Oxygen Saturation (SpO2) & Pulse Oximeters

Pulse oximeter is a non-invasive device for measuring arterial blood oxygen saturation (SpO2) level and pulse rate. Oximeters are used by people with breathing and heart problems, such as asthma and COPD. A normal healthy person at sea level should be at 96% or above. Most doctors would prefer their patients to maintain a level at above 90%. Medicare would pay for supplemental oxygen if SpO2 falls below 88%.

Pulse oximeter does not measure SpO2 directly. The oximeter uses two LEDs (one red and one infrared) to shine light through a translucent part of the body. It measures the amount of light absorbed by the body and then computes the blood oxygen level based on an algorithm. There are limitations to this approach that will affect its functioning and accuracy. The most accurate way to measure the oxygen saturation level is from a blood sample and would require some elaborate procedures.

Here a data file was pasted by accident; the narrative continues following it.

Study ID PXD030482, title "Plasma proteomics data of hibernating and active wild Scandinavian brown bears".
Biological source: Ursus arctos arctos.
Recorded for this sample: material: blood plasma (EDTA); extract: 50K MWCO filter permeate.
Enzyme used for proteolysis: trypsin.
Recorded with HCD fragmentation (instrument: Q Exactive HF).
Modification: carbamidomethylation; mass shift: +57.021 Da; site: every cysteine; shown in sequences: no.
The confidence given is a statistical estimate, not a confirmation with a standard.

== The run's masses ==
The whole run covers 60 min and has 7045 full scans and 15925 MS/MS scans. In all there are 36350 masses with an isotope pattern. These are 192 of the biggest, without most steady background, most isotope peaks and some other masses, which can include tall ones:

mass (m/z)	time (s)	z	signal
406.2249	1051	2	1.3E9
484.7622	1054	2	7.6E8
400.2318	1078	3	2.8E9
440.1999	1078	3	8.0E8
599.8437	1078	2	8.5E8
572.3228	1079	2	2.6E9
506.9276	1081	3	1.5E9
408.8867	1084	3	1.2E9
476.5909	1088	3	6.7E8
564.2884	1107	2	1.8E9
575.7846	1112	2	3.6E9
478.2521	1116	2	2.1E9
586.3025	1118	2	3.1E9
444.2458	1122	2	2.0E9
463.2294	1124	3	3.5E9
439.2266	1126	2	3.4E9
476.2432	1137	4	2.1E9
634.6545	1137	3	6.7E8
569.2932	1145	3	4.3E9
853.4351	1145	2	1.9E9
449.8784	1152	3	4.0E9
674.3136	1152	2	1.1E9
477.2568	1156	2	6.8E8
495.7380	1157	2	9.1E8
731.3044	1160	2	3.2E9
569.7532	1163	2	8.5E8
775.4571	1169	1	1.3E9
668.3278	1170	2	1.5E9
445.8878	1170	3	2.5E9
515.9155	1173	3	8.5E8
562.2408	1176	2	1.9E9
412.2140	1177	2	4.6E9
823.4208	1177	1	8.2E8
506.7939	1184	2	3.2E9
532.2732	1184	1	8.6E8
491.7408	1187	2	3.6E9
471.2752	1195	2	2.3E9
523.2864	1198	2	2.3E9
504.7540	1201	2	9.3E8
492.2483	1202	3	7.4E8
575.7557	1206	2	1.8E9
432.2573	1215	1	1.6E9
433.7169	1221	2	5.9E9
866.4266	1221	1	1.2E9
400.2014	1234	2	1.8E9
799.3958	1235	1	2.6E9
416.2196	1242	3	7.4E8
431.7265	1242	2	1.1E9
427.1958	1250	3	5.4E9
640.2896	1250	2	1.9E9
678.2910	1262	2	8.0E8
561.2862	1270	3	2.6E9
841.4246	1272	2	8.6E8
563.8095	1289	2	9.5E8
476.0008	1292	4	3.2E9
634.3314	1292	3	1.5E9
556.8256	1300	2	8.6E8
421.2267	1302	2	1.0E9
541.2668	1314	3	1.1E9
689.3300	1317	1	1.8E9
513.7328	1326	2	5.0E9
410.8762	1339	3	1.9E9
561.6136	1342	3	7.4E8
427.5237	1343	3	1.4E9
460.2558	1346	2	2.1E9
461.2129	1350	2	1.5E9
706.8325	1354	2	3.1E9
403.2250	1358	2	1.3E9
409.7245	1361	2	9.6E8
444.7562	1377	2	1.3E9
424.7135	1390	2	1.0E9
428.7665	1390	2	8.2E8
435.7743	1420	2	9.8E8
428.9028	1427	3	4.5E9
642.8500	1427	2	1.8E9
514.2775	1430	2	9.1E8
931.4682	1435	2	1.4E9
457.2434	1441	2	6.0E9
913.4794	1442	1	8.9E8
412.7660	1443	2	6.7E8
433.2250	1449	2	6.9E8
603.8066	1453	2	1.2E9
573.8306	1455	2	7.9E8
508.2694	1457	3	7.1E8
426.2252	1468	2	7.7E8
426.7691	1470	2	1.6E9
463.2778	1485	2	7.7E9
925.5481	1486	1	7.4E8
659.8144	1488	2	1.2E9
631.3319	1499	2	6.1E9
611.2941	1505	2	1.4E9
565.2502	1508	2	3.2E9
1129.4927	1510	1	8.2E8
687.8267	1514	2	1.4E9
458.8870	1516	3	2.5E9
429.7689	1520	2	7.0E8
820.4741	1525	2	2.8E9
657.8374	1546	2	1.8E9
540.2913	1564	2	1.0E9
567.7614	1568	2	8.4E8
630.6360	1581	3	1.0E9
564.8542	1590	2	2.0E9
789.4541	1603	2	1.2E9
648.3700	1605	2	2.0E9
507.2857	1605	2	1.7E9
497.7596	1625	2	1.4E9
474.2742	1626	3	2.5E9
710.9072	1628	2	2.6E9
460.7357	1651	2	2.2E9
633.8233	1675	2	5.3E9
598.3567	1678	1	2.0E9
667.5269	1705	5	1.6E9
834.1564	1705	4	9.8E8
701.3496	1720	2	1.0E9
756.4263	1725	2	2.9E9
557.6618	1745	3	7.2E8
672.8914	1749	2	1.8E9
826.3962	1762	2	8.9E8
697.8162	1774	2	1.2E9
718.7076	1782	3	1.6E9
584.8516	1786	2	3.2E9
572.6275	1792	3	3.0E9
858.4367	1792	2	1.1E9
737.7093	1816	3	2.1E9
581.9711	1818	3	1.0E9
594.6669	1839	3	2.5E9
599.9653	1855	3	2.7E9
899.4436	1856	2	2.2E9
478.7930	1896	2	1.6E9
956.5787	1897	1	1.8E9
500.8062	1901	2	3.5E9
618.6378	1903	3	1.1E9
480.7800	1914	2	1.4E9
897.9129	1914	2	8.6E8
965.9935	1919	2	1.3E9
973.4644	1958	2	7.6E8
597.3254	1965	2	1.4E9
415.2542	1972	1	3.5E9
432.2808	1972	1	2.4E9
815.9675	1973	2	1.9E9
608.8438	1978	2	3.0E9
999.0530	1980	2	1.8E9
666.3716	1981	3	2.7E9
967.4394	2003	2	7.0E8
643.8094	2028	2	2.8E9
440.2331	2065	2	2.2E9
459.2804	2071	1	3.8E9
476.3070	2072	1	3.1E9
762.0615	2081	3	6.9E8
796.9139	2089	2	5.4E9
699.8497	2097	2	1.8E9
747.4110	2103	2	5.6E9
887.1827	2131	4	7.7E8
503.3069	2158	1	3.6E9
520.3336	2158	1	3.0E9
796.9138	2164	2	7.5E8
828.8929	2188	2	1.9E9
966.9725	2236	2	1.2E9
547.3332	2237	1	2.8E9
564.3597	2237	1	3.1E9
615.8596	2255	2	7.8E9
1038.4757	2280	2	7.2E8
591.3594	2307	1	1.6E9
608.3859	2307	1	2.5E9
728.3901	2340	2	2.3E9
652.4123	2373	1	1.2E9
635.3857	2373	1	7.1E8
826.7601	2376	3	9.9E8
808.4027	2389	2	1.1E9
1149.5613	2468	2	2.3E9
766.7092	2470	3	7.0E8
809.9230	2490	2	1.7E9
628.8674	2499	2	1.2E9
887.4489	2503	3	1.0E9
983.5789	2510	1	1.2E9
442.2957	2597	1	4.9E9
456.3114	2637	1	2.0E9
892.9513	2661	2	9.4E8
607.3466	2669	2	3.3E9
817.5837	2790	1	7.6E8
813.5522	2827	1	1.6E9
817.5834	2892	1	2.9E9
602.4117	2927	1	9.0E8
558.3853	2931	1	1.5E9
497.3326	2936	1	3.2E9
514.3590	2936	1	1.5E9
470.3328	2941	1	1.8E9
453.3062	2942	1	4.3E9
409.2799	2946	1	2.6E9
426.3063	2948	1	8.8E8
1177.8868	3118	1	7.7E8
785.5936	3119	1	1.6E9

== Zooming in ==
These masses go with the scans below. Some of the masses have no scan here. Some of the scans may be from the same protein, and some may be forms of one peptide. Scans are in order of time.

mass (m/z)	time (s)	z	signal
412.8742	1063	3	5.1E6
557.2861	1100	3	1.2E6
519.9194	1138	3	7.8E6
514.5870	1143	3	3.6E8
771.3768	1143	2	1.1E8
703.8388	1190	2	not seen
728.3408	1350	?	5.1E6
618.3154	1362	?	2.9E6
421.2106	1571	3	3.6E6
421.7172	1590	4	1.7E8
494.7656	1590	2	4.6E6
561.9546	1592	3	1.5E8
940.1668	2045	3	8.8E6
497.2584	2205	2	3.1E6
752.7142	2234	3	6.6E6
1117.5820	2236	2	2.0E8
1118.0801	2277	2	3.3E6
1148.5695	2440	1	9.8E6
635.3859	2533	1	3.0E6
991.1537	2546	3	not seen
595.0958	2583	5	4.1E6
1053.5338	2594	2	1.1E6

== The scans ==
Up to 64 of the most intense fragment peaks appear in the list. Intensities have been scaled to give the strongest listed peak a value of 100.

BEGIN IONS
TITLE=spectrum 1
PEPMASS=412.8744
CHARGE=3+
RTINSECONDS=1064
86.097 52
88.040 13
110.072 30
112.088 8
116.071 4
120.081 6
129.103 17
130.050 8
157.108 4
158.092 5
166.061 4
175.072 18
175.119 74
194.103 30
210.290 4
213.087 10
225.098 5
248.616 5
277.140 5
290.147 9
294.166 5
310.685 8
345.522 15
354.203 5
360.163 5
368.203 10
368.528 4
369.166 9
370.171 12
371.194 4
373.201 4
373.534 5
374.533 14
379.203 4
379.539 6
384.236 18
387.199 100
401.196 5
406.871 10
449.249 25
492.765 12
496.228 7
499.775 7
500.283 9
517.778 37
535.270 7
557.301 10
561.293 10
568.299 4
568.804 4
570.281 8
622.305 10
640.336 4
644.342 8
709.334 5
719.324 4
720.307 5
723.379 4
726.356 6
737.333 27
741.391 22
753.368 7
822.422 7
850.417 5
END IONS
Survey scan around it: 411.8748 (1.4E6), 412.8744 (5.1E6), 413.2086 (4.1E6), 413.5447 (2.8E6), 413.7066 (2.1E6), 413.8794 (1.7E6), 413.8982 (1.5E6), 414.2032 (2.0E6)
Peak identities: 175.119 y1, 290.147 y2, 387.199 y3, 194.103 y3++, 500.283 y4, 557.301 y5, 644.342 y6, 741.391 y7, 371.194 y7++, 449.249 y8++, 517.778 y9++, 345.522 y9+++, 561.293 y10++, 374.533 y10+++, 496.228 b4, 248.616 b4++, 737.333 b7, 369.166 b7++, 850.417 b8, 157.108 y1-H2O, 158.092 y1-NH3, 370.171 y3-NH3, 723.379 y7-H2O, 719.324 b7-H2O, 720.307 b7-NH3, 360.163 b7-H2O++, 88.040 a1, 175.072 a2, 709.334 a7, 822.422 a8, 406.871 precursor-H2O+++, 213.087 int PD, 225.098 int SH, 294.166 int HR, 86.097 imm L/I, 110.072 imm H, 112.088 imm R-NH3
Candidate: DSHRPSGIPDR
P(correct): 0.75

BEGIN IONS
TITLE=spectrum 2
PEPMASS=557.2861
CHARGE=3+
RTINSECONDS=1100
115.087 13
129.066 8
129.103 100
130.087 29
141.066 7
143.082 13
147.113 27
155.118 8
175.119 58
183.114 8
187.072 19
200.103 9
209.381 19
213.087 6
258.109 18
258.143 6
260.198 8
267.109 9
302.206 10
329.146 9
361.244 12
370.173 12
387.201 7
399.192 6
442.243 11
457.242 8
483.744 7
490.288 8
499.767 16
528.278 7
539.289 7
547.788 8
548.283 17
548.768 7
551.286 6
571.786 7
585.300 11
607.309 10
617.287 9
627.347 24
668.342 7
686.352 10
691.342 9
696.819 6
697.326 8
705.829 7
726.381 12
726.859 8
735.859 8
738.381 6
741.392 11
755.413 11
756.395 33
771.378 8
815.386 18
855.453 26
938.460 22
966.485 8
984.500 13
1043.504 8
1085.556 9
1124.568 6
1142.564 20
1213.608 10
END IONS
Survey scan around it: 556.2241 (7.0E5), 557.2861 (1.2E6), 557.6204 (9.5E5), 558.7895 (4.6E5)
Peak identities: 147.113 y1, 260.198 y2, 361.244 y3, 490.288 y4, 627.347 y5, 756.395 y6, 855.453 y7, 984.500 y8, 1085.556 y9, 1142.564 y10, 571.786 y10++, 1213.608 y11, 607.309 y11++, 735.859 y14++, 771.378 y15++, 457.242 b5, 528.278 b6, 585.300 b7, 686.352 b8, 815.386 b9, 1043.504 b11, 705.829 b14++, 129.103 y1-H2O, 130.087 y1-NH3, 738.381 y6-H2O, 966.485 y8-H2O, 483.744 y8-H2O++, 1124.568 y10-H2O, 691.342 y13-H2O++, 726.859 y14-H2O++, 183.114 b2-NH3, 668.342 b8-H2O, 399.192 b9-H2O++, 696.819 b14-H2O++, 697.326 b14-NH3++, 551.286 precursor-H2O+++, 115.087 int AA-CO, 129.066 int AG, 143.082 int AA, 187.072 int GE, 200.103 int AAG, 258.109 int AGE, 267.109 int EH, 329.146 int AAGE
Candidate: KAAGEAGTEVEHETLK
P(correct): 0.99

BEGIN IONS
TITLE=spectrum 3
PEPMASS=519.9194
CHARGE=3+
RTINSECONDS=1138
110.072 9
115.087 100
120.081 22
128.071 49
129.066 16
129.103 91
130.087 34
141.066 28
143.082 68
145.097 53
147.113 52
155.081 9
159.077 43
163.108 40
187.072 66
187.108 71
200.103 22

The signal (amount of light absorption) has two components - constant and changing. The constant component is due to the presence of nail, skin pigment, flesh, and others. The changing component is the amount of blood flowing through arteries and is caused by heart beats. The SpO2 reading is based on the changing component of the signal. If the constant signal component overwhelms the changing component, the oximeter would fail or give an erroneous reading. This happens when the blood flow is too low, when the skin pigment is too dark, or when there is nail polish on the finger. Movement while taking a measurement would also interfere with the signal.

Hemoglobin is responsible for delivering oxygen to the entire body. A hemoglobin molecule can have up to 4 oxygen molecules. The oxygen saturation level is the ratio of oxygen molecules presented to the maximum number of oxygen molecules possible. For example, if there are 3800 oxygen molecules in 1000 molecules of hemoglobin, then the oxygen saturation is 95% or (3800/4000)*100. Oxyhemoglobin and deoxygenated hemoglobin have different light absorption characteristics. From the ratio of light absorbed during systole and diastole, the oxygen saturation can be derived.

References

What is pulse oximeter

Pulse oximetry